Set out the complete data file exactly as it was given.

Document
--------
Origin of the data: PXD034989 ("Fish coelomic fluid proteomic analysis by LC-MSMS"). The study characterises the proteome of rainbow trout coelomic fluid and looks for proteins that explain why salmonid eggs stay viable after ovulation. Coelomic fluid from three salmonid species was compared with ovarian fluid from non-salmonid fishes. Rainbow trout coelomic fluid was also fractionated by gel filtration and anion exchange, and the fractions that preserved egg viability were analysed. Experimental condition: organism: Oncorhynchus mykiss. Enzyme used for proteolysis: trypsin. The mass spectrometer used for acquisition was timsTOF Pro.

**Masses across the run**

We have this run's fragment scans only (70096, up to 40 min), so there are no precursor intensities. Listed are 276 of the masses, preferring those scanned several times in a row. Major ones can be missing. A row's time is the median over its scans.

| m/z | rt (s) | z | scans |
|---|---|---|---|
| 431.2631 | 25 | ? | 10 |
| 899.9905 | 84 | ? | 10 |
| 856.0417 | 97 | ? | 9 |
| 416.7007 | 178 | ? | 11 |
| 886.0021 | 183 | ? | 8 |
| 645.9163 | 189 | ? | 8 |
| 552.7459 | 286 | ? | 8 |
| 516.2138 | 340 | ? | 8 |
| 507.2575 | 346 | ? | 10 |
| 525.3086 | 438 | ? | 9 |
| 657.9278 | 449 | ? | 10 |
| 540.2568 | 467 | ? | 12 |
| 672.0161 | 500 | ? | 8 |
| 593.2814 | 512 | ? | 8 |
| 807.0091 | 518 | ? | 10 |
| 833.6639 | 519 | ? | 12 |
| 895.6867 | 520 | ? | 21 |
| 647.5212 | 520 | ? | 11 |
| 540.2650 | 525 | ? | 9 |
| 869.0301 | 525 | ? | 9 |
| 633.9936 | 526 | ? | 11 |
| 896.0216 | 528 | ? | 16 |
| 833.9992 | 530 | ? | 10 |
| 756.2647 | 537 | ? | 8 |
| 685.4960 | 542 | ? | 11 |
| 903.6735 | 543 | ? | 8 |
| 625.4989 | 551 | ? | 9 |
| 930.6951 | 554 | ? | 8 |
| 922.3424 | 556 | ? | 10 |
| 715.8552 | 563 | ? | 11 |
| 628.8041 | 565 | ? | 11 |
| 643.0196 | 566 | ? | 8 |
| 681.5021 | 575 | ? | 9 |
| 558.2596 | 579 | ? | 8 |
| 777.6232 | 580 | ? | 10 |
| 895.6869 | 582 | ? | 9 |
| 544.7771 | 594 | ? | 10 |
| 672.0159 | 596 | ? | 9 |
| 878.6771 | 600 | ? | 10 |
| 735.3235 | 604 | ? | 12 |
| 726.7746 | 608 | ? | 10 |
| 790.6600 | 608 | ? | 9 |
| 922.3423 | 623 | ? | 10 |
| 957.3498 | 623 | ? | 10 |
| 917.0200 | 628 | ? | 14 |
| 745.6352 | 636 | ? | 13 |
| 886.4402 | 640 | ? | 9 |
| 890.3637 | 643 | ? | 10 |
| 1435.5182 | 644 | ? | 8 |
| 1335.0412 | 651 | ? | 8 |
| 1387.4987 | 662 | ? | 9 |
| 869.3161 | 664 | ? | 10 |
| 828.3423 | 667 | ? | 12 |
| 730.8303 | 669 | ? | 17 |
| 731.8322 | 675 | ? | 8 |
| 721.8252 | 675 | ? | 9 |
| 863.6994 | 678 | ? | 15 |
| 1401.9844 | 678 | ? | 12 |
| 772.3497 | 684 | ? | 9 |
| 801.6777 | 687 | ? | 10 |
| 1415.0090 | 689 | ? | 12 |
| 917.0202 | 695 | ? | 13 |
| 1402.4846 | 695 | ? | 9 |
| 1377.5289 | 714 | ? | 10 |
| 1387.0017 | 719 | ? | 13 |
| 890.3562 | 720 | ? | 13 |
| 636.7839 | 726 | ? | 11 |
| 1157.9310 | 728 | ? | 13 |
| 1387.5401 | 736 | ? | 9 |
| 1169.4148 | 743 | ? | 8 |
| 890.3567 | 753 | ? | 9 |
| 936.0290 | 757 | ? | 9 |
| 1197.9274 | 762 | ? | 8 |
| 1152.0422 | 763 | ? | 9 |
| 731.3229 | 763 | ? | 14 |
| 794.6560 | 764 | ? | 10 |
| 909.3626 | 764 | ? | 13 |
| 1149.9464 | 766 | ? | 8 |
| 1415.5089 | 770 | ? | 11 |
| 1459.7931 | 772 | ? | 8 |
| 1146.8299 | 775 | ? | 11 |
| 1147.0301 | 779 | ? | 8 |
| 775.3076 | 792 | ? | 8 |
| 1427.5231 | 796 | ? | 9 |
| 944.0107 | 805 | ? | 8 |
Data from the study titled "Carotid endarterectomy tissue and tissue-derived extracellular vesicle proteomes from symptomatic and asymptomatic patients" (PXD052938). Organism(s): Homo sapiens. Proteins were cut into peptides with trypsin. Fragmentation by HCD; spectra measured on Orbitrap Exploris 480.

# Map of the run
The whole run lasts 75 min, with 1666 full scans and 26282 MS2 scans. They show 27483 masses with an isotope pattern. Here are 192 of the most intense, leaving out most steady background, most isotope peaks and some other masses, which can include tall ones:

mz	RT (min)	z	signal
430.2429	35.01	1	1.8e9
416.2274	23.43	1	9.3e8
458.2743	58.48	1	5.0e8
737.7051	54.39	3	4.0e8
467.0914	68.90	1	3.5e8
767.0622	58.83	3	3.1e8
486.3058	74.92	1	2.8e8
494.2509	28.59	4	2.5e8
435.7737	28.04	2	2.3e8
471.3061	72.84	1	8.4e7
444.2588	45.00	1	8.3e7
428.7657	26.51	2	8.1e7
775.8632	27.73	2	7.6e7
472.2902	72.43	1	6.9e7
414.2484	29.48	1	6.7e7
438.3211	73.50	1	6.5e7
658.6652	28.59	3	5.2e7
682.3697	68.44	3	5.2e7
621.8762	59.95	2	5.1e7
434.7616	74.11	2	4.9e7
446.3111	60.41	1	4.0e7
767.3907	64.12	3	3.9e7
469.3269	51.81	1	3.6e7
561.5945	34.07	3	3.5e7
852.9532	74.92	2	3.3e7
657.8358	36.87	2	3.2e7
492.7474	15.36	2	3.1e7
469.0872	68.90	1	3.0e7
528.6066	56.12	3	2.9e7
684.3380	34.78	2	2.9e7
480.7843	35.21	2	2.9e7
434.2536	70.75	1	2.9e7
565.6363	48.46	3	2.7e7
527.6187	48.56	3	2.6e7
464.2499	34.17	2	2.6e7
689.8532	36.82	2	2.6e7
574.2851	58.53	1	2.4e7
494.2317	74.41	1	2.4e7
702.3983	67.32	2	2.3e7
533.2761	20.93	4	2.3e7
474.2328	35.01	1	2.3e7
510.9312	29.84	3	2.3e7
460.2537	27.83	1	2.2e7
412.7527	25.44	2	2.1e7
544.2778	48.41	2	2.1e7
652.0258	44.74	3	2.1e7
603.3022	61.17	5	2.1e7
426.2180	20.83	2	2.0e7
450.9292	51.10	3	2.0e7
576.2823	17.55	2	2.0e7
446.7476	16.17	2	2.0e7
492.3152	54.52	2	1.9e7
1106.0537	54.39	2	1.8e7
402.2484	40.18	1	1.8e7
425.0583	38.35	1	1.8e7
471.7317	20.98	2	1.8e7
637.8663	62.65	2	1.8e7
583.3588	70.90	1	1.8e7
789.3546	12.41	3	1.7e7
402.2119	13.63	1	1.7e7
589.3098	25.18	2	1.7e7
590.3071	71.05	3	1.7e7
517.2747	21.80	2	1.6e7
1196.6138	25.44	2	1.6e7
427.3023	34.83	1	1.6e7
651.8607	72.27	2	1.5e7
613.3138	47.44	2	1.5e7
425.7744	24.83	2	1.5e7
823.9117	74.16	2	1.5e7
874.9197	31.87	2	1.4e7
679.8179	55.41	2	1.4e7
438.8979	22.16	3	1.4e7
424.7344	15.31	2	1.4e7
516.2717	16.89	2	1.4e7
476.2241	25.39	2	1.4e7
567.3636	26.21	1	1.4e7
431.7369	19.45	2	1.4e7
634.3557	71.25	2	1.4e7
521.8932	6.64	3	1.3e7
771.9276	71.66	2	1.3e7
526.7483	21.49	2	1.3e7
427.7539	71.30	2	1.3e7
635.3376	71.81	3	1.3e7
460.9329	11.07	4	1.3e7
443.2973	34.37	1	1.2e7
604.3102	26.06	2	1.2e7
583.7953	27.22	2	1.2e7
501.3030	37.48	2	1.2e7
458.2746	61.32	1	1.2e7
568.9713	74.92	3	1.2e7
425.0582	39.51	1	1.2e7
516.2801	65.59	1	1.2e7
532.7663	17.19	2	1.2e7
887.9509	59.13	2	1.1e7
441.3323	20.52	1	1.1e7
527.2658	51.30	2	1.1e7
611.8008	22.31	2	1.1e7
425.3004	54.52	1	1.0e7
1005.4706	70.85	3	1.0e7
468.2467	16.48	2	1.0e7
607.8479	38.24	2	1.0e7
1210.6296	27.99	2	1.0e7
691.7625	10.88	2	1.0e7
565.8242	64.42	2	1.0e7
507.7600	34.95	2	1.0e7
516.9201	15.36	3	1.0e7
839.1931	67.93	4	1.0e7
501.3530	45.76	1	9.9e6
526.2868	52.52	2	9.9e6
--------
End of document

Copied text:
Origin of the data: PXD034989 ("Fish coelomic fluid proteomic analysis by LC-MSMS"). The study characterises the proteome of rainbow trout coelomic fluid and looks for proteins that explain why salmonid eggs stay viable after ovulation. Coelomic fluid from three salmonid species was compared with ovarian fluid from non-salmonid fishes. Rainbow trout coelomic fluid was also fractionated by gel filtration and anion exchange, and the fractions that preserved egg viability were analysed. Experimental condition: organism: Oncorhynchus mykiss. Enzyme used for proteolysis: trypsin. The mass spectrometer used for acquisition was timsTOF Pro.

**Masses across the run**

We have this run's fragment scans only (70096, up to 40 min), so there are no precursor intensities. Listed are 276 of the masses, preferring those scanned several times in a row. Major ones can be missing. A row's time is the median over its scans.

| m/z | rt (s) | z | scans |
|---|---|---|---|
| 431.2631 | 25 | ? | 10 |
| 899.9905 | 84 | ? | 10 |
| 856.0417 | 97 | ? | 9 |
| 416.7007 | 178 | ? | 11 |
| 886.0021 | 183 | ? | 8 |
| 645.9163 | 189 | ? | 8 |
| 552.7459 | 286 | ? | 8 |
| 516.2138 | 340 | ? | 8 |
| 507.2575 | 346 | ? | 10 |
| 525.3086 | 438 | ? | 9 |
| 657.9278 | 449 | ? | 10 |
| 540.2568 | 467 | ? | 12 |
| 672.0161 | 500 | ? | 8 |
| 593.2814 | 512 | ? | 8 |
| 807.0091 | 518 | ? | 10 |
| 833.6639 | 519 | ? | 12 |
| 895.6867 | 520 | ? | 21 |
| 647.5212 | 520 | ? | 11 |
| 540.2650 | 525 | ? | 9 |
| 869.0301 | 525 | ? | 9 |
| 633.9936 | 526 | ? | 11 |
| 896.0216 | 528 | ? | 16 |
| 833.9992 | 530 | ? | 10 |
| 756.2647 | 537 | ? | 8 |
| 685.4960 | 542 | ? | 11 |
| 903.6735 | 543 | ? | 8 |
| 625.4989 | 551 | ? | 9 |
| 930.6951 | 554 | ? | 8 |
| 922.3424 | 556 | ? | 10 |
| 715.8552 | 563 | ? | 11 |
| 628.8041 | 565 | ? | 11 |
| 643.0196 | 566 | ? | 8 |
| 681.5021 | 575 | ? | 9 |
| 558.2596 | 579 | ? | 8 |
| 777.6232 | 580 | ? | 10 |
| 895.6869 | 582 | ? | 9 |
| 544.7771 | 594 | ? | 10 |
| 672.0159 | 596 | ? | 9 |
| 878.6771 | 600 | ? | 10 |
| 735.3235 | 604 | ? | 12 |
| 726.7746 | 608 | ? | 10 |
| 790.6600 | 608 | ? | 9 |
| 922.3423 | 623 | ? | 10 |
| 957.3498 | 623 | ? | 10 |
| 917.0200 | 628 | ? | 14 |
| 745.6352 | 636 | ? | 13 |
| 886.4402 | 640 | ? | 9 |
| 890.3637 | 643 | ? | 10 |
| 1435.5182 | 644 | ? | 8 |
| 1335.0412 | 651 | ? | 8 |
| 1387.4987 | 662 | ? | 9 |
| 869.3161 | 664 | ? | 10 |
| 828.3423 | 667 | ? | 12 |
| 730.8303 | 669 | ? | 17 |
| 731.8322 | 675 | ? | 8 |
| 721.8252 | 675 | ? | 9 |
| 863.6994 | 678 | ? | 15 |
| 1401.9844 | 678 | ? | 12 |
| 772.3497 | 684 | ? | 9 |
| 801.6777 | 687 | ? | 10 |
| 1415.0090 | 689 | ? | 12 |
| 917.0202 | 695 | ? | 13 |
| 1402.4846 | 695 | ? | 9 |
| 1377.5289 | 714 | ? | 10 |
| 1387.0017 | 719 | ? | 13 |
| 890.3562 | 720 | ? | 13 |
| 636.7839 | 726 | ? | 11 |
| 1157.9310 | 728 | ? | 13 |
| 1387.5401 | 736 | ? | 9 |
| 1169.4148 | 743 | ? | 8 |
| 890.3567 | 753 | ? | 9 |
| 936.0290 | 757 | ? | 9 |
| 1197.9274 | 762 | ? | 8 |
| 1152.0422 | 763 | ? | 9 |
| 731.3229 | 763 | ? | 14 |
| 794.6560 | 764 | ? | 10 |
| 909.3626 | 764 | ? | 13 |
| 1149.9464 | 766 | ? | 8 |
| 1415.5089 | 770 | ? | 11 |
| 1459.7931 | 772 | ? | 8 |
| 1146.8299 | 775 | ? | 11 |
| 1147.0301 | 779 | ? | 8 |
| 775.3076 | 792 | ? | 8 |
| 1427.5231 | 796 | ? | 9 |
| 944.0107 | 805 | ? | 8 |
Data from the study titled "Carotid endarterectomy tissue and tissue-derived extracellular vesicle proteomes from symptomatic and asymptomatic patients" (PXD052938). Organism(s): Homo sapiens. Proteins were cut into peptides with trypsin. Fragmentation by HCD; spectra measured on Orbitrap Exploris 480.

# Map of the run
The whole run lasts 75 min, with 1666 full scans and 26282 MS2 scans. They show 27483 masses with an isotope pattern. Here are 192 of the most intense, leaving out most steady background, most isotope peaks and some other masses, which can include tall ones:

mz	RT (min)	z	signal
430.2429	35.01	1	1.8e9
416.2274	23.43	1	9.3e8
458.2743	58.48	1	5.0e8
737.7051	54.39	3	4.0e8
467.0914	68.90	1	3.5e8
767.0622	58.83	3	3.1e8
486.3058	74.92	1	2.8e8
494.2509	28.59	4	2.5e8
435.7737	28.04	2	2.3e8
471.3061	72.84	1	8.4e7
444.2588	45.00	1	8.3e7
428.7657	26.51	2	8.1e7
775.8632	27.73	2	7.6e7
472.2902	72.43	1	6.9e7
414.2484	29.48	1	6.7e7
438.3211	73.50	1	6.5e7
658.6652	28.59	3	5.2e7
682.3697	68.44	3	5.2e7
621.8762	59.95	2	5.1e7
434.7616	74.11	2	4.9e7
446.3111	60.41	1	4.0e7
767.3907	64.12	3	3.9e7
469.3269	51.81	1	3.6e7
561.5945	34.07	3	3.5e7
852.9532	74.92	2	3.3e7
657.8358	36.87	2	3.2e7
492.7474	15.36	2	3.1e7
469.0872	68.90	1	3.0e7
528.6066	56.12	3	2.9e7
684.3380	34.78	2	2.9e7
480.7843	35.21	2	2.9e7
434.2536	70.75	1	2.9e7
565.6363	48.46	3	2.7e7
527.6187	48.56	3	2.6e7
464.2499	34.17	2	2.6e7
689.8532	36.82	2	2.6e7
574.2851	58.53	1	2.4e7
494.2317	74.41	1	2.4e7
702.3983	67.32	2	2.3e7
533.2761	20.93	4	2.3e7
474.2328	35.01	1	2.3e7
510.9312	29.84	3	2.3e7
460.2537	27.83	1	2.2e7
412.7527	25.44	2	2.1e7
544.2778	48.41	2	2.1e7
652.0258	44.74	3	2.1e7
603.3022	61.17	5	2.1e7
426.2180	20.83	2	2.0e7
450.9292	51.10	3	2.0e7
576.2823	17.55	2	2.0e7
446.7476	16.17	2	2.0e7
492.3152	54.52	2	1.9e7
1106.0537	54.39	2	1.8e7
402.2484	40.18	1	1.8e7
425.0583	38.35	1	1.8e7
471.7317	20.98	2	1.8e7
637.8663	62.65	2	1.8e7
583.3588	70.90	1	1.8e7
789.3546	12.41	3	1.7e7
402.2119	13.63	1	1.7e7
589.3098	25.18	2	1.7e7
590.3071	71.05	3	1.7e7
517.2747	21.80	2	1.6e7
1196.6138	25.44	2	1.6e7
427.3023	34.83	1	1.6e7
651.8607	72.27	2	1.5e7
613.3138	47.44	2	1.5e7
425.7744	24.83	2	1.5e7
823.9117	74.16	2	1.5e7
874.9197	31.87	2	1.4e7
679.8179	55.41	2	1.4e7
438.8979	22.16	3	1.4e7
424.7344	15.31	2	1.4e7
516.2717	16.89	2	1.4e7
476.2241	25.39	2	1.4e7
567.3636	26.21	1	1.4e7
431.7369	19.45	2	1.4e7
634.3557	71.25	2	1.4e7
521.8932	6.64	3	1.3e7
771.9276	71.66	2	1.3e7
526.7483	21.49	2	1.3e7
427.7539	71.30	2	1.3e7
635.3376	71.81	3	1.3e7
460.9329	11.07	4	1.3e7
443.2973	34.37	1	1.2e7
604.3102	26.06	2	1.2e7
583.7953	27.22	2	1.2e7
501.3030	37.48	2	1.2e7
458.2746	61.32	1	1.2e7
568.9713	74.92	3	1.2e7
425.0582	39.51	1	1.2e7
516.2801	65.59	1	1.2e7
532.7663	17.19	2	1.2e7
887.9509	59.13	2	1.1e7
441.3323	20.52	1	1.1e7
527.2658	51.30	2	1.1e7
611.8008	22.31	2	1.1e7
425.3004	54.52	1	1.0e7
1005.4706	70.85	3	1.0e7
468.2467	16.48	2	1.0e7
607.8479	38.24	2	1.0e7
1210.6296	27.99	2	1.0e7
691.7625	10.88	2	1.0e7
565.8242	64.42	2	1.0e7
507.7600	34.95	2	1.0e7
516.9201	15.36	3	1.0e7
839.1931	67.93	4	1.0e7
501.3530	45.76	1	9.9e6
526.2868	52.52	2	9.9e6